Three years before he co-founded Apple, Steve Jobs filled out a job application at Reed College in Portland in which he replied “yes” to a section asking whether he had computer skills.
Jobs also said “none” on the form in reply to whether he had a phone number. It’s a fun detail among several on the application, from a man who would eventually change the world with the creation of the iPhone.
The job application from 1973 is among items being auctioned off by Boston-based RR Auction starting on March 8.
Jobs enrolled at Reed in the fall of 1972, but dropped out after six months. But he stuck around the campus for a year and a half to audit creative courses, including classes on Shakespeare, dance, and calligraphy, according to a news release.
In his 2005 Stanford commencement speech, Jobs credited the calligraphy class in particular with influencing Macintosh design elements.
“If I had never dropped in on that single calligraphy course in college, the Mac would have never had multiple typefaces or proportionally spaced fonts,” Jobs said.
The technical skills Jobs referenced on the application would eventually be put to good use, as he and Steve Wozniak started Apple in 1976.
“It’s a remarkable document that reveals Jobs’s early aspiration to work in the fledgling tech industry that he would one day revolutionize,” said Bobby Livingston, executive vice president at RR Auction.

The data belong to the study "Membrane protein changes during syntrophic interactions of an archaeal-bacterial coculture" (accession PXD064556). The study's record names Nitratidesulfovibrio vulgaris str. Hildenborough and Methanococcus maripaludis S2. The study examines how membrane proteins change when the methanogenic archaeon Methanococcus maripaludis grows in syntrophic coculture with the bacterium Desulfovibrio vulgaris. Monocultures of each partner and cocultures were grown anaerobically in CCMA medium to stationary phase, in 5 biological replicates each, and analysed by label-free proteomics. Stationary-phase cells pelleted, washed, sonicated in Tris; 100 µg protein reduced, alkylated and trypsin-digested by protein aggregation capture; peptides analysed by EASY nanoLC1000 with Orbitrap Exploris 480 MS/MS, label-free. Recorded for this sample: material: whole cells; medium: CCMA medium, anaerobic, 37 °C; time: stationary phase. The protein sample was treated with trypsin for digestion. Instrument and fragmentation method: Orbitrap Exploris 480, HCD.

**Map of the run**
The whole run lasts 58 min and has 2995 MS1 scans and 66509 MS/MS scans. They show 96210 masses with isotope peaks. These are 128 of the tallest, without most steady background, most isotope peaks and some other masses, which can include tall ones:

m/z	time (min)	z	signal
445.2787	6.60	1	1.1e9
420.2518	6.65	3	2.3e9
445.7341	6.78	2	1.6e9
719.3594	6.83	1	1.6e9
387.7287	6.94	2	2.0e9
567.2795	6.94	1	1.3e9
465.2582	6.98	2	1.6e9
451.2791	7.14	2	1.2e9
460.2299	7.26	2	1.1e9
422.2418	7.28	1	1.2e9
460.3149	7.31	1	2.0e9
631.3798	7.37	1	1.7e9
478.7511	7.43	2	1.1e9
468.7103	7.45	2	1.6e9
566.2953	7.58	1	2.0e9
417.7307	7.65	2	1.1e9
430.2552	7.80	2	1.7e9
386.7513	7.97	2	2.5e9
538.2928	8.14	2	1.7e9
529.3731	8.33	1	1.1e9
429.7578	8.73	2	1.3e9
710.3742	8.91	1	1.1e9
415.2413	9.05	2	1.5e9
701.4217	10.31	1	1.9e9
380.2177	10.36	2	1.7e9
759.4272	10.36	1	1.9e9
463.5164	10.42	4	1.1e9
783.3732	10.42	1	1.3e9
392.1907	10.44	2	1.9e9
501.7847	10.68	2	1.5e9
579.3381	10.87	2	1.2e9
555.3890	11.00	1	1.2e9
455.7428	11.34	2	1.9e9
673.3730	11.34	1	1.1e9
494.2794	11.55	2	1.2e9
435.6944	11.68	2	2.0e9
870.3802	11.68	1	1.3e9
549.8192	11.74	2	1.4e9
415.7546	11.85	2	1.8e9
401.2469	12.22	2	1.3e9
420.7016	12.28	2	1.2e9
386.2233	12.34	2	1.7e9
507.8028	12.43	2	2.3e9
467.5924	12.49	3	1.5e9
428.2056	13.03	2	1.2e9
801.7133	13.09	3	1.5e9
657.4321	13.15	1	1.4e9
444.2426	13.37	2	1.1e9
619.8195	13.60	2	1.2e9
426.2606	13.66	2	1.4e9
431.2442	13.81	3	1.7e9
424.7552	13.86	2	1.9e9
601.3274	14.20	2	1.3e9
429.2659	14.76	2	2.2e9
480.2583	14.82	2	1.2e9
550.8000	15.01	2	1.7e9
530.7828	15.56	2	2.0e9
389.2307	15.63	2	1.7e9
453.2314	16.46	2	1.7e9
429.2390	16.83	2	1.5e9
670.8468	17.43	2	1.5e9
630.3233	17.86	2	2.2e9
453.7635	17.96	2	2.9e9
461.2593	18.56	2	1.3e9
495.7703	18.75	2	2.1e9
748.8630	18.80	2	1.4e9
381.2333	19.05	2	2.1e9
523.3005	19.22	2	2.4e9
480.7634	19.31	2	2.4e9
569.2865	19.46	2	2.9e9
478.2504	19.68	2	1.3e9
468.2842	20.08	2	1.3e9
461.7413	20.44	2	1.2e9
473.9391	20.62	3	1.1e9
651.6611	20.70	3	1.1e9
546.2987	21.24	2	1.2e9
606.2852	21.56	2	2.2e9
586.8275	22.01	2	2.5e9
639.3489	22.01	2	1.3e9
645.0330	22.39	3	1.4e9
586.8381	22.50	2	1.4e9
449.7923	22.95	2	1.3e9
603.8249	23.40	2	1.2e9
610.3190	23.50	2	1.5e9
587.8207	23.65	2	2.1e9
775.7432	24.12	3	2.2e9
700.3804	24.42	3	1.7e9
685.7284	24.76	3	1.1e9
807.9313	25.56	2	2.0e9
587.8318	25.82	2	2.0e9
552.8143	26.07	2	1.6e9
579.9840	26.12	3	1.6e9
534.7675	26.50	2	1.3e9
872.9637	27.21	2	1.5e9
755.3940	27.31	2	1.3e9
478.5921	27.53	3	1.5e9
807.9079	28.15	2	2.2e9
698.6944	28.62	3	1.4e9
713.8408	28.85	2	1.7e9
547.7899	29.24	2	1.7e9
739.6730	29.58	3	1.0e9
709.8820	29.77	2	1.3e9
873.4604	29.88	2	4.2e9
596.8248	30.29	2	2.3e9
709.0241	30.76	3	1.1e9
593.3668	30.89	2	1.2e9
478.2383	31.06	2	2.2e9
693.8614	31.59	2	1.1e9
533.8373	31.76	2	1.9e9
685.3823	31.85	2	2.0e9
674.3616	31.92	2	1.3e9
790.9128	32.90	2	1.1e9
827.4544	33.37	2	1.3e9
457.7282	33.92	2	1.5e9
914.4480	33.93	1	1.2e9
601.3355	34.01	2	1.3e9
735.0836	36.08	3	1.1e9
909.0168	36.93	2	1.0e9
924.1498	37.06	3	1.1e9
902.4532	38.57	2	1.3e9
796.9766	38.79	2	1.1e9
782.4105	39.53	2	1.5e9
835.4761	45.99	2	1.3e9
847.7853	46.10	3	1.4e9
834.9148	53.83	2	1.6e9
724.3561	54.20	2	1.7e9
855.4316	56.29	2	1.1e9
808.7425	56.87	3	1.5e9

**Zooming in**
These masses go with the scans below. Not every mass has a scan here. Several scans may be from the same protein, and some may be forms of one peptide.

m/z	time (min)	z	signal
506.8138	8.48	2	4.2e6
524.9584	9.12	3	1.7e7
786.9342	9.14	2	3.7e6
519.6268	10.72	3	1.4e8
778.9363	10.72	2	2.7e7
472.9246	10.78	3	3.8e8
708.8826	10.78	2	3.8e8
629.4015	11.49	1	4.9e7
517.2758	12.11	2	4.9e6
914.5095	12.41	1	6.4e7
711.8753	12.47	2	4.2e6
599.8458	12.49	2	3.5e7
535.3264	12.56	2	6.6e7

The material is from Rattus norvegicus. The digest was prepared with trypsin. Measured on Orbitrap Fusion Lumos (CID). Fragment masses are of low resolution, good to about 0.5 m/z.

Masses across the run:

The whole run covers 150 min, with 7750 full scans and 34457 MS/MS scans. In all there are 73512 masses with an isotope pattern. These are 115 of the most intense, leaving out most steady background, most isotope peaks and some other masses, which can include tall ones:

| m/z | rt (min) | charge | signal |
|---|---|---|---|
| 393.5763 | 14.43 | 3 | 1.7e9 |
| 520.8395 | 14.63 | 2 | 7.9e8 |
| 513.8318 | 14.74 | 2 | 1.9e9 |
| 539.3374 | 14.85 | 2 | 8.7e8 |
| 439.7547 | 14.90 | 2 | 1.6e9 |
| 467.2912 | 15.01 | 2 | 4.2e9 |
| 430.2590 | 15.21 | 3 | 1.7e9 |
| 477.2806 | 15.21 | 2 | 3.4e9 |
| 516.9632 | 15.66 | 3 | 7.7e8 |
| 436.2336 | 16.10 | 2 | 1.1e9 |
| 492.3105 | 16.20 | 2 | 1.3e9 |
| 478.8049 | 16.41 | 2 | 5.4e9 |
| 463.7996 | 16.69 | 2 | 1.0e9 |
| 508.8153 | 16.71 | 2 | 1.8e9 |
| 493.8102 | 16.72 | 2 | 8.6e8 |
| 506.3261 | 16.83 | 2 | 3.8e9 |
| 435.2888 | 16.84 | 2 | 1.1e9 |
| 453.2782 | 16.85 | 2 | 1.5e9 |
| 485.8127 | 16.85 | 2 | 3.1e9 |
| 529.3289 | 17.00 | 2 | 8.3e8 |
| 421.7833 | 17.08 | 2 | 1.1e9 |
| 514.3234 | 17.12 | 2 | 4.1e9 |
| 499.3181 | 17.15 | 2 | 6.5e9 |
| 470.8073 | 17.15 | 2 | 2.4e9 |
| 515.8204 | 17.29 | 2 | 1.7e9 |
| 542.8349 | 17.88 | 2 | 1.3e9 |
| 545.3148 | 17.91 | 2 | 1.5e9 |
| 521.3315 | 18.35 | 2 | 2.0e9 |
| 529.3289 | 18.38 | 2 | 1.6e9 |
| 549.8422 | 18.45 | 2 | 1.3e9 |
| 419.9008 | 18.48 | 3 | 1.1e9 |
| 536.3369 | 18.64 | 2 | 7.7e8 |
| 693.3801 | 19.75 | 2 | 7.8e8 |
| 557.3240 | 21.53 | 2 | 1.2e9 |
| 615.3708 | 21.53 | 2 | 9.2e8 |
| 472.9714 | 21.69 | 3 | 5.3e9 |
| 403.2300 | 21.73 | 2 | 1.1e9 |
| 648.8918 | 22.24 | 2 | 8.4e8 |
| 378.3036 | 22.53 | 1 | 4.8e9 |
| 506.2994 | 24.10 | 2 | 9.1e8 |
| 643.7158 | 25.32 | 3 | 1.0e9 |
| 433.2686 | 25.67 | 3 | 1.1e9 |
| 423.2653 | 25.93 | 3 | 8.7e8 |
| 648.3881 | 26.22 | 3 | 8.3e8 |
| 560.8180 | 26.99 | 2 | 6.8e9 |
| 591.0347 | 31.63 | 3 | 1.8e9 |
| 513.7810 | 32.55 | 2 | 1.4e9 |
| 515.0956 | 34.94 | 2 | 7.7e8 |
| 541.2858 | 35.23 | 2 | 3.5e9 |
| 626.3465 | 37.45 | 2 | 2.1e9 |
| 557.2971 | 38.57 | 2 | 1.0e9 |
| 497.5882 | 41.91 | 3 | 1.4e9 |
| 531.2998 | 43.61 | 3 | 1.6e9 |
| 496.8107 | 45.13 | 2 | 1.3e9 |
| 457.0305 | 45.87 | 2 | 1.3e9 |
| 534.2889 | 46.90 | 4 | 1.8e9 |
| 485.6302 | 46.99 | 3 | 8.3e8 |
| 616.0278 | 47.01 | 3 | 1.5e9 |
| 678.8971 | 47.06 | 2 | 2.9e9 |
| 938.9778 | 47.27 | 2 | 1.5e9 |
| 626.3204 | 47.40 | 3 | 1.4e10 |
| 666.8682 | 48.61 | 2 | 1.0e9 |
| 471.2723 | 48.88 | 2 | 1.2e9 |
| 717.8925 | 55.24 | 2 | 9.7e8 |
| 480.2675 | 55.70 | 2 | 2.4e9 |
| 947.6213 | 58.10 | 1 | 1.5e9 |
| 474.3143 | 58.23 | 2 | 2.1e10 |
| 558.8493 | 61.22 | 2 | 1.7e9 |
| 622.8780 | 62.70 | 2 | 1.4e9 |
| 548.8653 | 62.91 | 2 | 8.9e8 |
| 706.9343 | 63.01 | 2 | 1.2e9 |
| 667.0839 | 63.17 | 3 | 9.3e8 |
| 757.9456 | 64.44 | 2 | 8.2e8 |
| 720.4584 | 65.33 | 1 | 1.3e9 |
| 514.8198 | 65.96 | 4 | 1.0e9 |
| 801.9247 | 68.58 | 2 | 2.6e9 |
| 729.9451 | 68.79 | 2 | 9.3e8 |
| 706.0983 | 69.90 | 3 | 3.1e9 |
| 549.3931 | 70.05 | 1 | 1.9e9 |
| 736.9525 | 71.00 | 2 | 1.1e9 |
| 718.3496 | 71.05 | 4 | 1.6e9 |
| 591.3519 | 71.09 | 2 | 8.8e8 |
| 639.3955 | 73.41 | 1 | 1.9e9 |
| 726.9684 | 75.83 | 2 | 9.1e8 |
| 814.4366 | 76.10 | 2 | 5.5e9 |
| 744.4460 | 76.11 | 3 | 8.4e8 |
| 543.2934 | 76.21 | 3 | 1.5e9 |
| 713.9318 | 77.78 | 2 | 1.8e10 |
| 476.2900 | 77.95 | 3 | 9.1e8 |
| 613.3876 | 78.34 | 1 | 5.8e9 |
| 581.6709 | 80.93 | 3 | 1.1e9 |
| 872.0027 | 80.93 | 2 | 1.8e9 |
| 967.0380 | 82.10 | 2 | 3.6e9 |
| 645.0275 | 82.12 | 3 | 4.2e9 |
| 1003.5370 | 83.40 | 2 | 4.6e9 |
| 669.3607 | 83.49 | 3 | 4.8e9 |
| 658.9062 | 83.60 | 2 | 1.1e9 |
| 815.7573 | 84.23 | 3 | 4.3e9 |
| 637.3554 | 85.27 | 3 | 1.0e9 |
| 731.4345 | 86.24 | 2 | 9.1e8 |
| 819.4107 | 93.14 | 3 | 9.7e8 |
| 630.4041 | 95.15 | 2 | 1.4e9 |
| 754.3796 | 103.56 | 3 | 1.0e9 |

It’s estimated that the document could fetch $50,000 or more.
Also up for auction is a Mac OSX technical manual that Jobs signed in a parking lot at Apple in 2001. The auction house states that Jobs was a notoriously “difficult signer” and his autograph is scarce among contemporary figures.
But someone attending a training session at Apple in Cupertino, Calif., convinced Jobs to sign away, even after he reportedly said, ” I feel weird doing that.”
The manual could bring in more than $25,000.
And finally, a newspaper clipping from 2008 is also being offered.
The item, from the June 10, 2008, issue of the Palo Alto Daily Post, features Jobs speaking at the Apple Worldwide Developers Conference for the introduction of the iPhone 3G. Almost 10 years before the release of the $1,000 iPhone X, the headline reads: “New, faster iPhone will sell for $199.”
Jobs also signed this item, which could get $15,000. A Steve Jobs signed magazine cover sold for more than $50,000 at RR Auction in October 2017.